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Container Considerations on Your DevOps Journey

May 2, 2017 3:55:00 PM By Derek Weeks

Containers are things for your things. That is true in the development world too - containers are things for your software, and, like containers for your things, software containers can help you be organized, efficient, and secure.

Chris Morgan (@cmorgan_cloud), the Technical Director, OpenShift Partner Ecosystem at Red Hat, delivered a keynote at the 2016 All Day DevOps conference. Chris lives and breathes containers and recently discussed how they are transforming DevOps pipelines.

Chris started with an encouraging figure -- DevOps has a 74% adoption rate (at least on a path towards full adoption) at the enterprise level. The reason is that DevOps helps solve issues around:

  • Slow service delivery
  • Poor service quality
  • Frequent down times


However, the needs of development and the desires of IT can often hamper full DevOps adoption, which is where containers can help.  Containers allow apps to be easily shared and deployed with:

  • Consistent environment and tools
  • Predictable building tools
  • Faster deployment

In short, containers can act as a common language between development and IT operations.  And when configured properly, the operations team can utilize containers to assemble environments without compromising security.


The survey that revealed a 74% adoption rate for DevOps in the enterprise also shows an 18% adoption rate of containers in the enterprise. Why the difference? Containers can be sometimes be difficult to implement across multiple hosts.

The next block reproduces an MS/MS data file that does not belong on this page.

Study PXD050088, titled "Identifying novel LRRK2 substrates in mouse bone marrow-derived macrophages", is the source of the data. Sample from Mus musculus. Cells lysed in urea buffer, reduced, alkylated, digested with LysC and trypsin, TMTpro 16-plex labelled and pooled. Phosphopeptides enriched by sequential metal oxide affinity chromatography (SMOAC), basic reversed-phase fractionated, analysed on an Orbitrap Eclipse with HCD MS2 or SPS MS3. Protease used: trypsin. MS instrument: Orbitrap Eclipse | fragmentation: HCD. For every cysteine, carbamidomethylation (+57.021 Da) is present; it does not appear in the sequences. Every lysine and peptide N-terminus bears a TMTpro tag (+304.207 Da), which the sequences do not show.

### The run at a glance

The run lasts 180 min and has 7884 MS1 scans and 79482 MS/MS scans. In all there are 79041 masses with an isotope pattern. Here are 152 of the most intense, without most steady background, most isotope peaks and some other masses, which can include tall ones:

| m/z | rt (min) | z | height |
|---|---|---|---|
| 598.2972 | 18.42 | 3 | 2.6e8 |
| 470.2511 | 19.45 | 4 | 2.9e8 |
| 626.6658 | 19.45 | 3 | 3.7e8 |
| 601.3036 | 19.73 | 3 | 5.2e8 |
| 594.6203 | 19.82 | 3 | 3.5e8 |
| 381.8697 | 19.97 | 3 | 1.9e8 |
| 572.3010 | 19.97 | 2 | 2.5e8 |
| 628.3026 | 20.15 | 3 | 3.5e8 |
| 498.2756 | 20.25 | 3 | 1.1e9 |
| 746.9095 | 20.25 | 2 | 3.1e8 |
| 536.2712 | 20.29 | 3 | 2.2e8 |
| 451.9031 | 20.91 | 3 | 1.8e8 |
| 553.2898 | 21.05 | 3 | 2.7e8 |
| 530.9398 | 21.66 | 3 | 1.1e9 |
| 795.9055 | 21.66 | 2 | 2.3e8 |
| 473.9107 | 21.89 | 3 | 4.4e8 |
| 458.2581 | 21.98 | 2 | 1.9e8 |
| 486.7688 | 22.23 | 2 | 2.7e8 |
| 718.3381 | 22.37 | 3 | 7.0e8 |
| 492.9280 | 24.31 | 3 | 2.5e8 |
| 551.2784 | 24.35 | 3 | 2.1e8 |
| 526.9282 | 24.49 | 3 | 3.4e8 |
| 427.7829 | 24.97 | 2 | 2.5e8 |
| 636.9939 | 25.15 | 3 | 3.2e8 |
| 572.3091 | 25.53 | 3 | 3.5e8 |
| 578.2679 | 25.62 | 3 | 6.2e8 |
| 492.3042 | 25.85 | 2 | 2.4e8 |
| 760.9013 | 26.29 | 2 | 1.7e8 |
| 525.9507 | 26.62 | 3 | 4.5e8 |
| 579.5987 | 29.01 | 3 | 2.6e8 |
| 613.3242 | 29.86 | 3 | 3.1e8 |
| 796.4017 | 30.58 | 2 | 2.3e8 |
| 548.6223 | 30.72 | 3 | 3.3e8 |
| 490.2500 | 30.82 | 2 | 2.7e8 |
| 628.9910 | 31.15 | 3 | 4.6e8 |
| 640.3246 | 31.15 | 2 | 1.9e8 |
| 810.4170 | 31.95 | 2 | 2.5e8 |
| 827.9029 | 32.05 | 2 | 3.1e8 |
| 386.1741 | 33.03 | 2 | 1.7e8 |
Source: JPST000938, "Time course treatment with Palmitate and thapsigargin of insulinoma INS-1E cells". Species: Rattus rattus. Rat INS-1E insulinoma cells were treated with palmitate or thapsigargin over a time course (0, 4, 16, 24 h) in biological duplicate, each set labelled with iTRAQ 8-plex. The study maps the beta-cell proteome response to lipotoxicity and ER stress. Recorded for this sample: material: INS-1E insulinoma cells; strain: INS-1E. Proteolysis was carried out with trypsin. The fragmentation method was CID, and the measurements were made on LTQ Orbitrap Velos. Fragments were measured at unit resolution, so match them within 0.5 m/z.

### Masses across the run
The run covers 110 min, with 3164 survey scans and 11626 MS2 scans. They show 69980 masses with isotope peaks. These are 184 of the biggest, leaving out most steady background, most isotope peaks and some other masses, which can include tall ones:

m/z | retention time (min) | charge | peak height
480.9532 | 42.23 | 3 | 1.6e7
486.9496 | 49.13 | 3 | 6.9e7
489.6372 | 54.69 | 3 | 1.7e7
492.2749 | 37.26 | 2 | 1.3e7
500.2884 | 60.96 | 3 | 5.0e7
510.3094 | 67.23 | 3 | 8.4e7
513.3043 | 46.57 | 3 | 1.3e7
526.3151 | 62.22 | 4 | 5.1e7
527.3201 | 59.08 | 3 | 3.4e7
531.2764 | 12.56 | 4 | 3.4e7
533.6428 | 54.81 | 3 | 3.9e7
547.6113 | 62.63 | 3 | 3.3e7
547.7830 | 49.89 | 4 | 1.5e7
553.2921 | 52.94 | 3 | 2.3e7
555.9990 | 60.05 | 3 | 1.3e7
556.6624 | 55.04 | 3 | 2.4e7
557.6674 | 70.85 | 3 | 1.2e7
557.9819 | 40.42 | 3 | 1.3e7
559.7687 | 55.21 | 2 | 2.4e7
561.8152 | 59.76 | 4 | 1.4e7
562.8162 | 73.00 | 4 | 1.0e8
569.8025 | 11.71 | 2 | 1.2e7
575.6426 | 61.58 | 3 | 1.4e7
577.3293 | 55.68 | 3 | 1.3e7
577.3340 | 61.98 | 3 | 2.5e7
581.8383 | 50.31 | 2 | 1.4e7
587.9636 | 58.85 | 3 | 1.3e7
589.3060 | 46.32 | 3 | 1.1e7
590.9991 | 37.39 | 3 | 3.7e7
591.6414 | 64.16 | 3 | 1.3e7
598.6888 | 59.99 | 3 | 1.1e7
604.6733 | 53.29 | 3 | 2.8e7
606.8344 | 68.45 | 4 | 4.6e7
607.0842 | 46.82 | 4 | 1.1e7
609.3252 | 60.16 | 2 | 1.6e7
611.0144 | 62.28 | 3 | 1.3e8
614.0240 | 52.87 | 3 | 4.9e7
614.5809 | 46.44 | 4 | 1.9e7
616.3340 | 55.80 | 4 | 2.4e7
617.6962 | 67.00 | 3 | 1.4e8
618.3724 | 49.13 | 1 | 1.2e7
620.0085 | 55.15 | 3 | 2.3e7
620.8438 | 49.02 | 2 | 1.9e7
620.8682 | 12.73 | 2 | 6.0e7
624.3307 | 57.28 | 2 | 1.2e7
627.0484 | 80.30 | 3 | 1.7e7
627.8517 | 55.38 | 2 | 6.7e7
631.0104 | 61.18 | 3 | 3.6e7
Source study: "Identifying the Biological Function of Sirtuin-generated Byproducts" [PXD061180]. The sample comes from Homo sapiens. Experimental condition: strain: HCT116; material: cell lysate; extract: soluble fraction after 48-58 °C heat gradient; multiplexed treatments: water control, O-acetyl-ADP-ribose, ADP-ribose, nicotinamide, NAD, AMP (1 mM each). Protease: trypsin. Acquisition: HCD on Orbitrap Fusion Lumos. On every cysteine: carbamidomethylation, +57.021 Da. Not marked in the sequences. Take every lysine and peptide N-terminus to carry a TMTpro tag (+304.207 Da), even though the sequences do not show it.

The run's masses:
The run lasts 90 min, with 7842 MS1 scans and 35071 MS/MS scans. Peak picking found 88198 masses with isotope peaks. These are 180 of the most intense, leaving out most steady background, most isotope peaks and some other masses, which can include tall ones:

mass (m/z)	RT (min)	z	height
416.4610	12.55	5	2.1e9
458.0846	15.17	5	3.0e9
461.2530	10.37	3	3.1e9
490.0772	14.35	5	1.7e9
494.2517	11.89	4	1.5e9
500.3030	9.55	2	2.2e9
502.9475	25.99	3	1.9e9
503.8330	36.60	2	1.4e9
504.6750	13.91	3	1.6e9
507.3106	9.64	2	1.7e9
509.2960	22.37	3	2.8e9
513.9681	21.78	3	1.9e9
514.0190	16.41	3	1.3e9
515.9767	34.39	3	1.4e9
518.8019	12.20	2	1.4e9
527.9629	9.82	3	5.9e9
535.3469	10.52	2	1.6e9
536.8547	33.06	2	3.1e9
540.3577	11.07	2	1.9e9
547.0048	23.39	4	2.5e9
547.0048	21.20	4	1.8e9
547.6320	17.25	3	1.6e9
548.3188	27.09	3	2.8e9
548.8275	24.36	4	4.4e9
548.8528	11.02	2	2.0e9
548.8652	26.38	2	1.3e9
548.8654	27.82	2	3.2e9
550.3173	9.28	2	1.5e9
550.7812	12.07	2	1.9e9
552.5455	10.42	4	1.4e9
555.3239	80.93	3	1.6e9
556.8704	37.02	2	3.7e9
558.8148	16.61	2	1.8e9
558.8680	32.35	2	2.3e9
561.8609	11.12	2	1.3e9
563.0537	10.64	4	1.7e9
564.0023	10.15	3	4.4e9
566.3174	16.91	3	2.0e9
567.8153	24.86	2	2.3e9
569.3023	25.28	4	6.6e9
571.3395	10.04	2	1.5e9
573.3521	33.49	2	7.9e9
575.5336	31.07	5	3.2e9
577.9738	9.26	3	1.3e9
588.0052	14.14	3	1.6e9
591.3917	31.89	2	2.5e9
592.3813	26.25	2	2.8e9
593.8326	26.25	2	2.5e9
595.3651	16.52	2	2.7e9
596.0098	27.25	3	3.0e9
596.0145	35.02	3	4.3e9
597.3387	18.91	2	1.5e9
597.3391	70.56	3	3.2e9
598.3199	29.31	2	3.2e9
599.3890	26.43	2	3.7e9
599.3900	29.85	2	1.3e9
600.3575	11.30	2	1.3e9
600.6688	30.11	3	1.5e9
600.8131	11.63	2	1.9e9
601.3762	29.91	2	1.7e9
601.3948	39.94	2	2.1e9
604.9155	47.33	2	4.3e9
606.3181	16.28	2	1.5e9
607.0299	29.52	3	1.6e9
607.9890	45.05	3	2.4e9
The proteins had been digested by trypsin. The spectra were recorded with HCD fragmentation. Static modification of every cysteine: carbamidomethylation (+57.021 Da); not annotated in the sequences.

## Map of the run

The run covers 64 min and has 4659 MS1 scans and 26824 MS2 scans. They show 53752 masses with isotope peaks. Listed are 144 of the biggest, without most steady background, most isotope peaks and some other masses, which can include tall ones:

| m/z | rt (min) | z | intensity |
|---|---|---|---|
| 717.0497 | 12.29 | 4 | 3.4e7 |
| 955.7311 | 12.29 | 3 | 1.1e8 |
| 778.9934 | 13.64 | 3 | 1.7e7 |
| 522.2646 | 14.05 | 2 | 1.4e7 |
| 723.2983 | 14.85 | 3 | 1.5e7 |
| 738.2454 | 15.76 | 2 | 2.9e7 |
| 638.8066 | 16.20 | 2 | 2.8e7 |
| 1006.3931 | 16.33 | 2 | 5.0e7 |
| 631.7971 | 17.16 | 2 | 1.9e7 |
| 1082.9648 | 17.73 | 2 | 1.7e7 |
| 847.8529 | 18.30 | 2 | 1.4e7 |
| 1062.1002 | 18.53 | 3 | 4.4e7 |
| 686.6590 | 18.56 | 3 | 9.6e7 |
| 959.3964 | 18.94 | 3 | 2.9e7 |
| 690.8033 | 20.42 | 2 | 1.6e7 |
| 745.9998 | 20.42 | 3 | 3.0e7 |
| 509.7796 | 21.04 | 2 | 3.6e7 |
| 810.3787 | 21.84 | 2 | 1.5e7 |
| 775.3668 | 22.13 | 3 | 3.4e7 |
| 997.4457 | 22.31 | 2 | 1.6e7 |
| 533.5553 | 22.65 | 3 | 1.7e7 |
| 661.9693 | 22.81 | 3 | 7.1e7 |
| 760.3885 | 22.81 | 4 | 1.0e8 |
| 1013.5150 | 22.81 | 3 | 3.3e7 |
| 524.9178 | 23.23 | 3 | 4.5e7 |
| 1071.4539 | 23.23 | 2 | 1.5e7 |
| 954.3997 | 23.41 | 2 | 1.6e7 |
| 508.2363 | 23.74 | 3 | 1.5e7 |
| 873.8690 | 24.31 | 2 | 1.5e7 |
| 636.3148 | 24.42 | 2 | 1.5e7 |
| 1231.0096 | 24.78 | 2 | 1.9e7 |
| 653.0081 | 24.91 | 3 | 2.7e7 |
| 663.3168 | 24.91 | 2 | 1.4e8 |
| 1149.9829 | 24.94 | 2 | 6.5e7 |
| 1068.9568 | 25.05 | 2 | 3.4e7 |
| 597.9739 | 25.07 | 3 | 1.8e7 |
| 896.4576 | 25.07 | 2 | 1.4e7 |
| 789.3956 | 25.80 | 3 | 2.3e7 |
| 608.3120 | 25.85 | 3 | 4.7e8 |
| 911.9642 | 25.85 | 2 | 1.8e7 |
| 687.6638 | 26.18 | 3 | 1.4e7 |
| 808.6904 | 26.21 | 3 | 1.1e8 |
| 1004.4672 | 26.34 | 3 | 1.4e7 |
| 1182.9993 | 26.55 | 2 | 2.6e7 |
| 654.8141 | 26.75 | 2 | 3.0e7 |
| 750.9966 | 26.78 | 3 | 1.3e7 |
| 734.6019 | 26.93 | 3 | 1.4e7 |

If you are gearing up to consider the use of containers across your IT environment, Chris offered up some things to consider:

  • Where do you store the container image?
  • Which container on which host? Which has enough capacity?
  • How do you monitor the health of the containers?
  • What do you do if a container crashes?
  • How can I address scale?

When you have large apps that span multiple containers?

  • Which containers can access others?
  • Which containers should be deployed together?
  • How do I limit certain containers?
  • How do they find each other?
    Is there malicious software on any containers?
  • How do I handle persistent storage?

The bottom line is that you need more than just containers. You need a host, a platform, management, and persistent storage.


Is your organization ready to at least consider containers for DevOps? Chris reminded us that, “technology should not dictate the process. Identify the ideal process first, and then ensure the technology is flexible enough.” Start by finding some low-hanging fruit, assess skills & capabilities on your team, and engage in a discovery session.

Chris’ full keynote went into more detail, notably some solutions to implementing containers at the enterprise. You can watch Chris’ full All Day DevOps conference session (just 40 minutes) or you can view the other 56 presentations from the 2016 conference online and free-of-charge here.  This blog series is reviewing sessions from the 2016 All Day DevOps, which hosted over 13,500 registered attendees. Next week, look for “Ops Happens: DevOps Beyond Deployment” with Damon Edwards.

Finally, be sure to register you and the rest of your team for the 2017 All Day DevOps conference here.  This year’s event will offer 96 practitioner-led sessions (no vendor pitches allowed).  It’s all free, online on October 24th.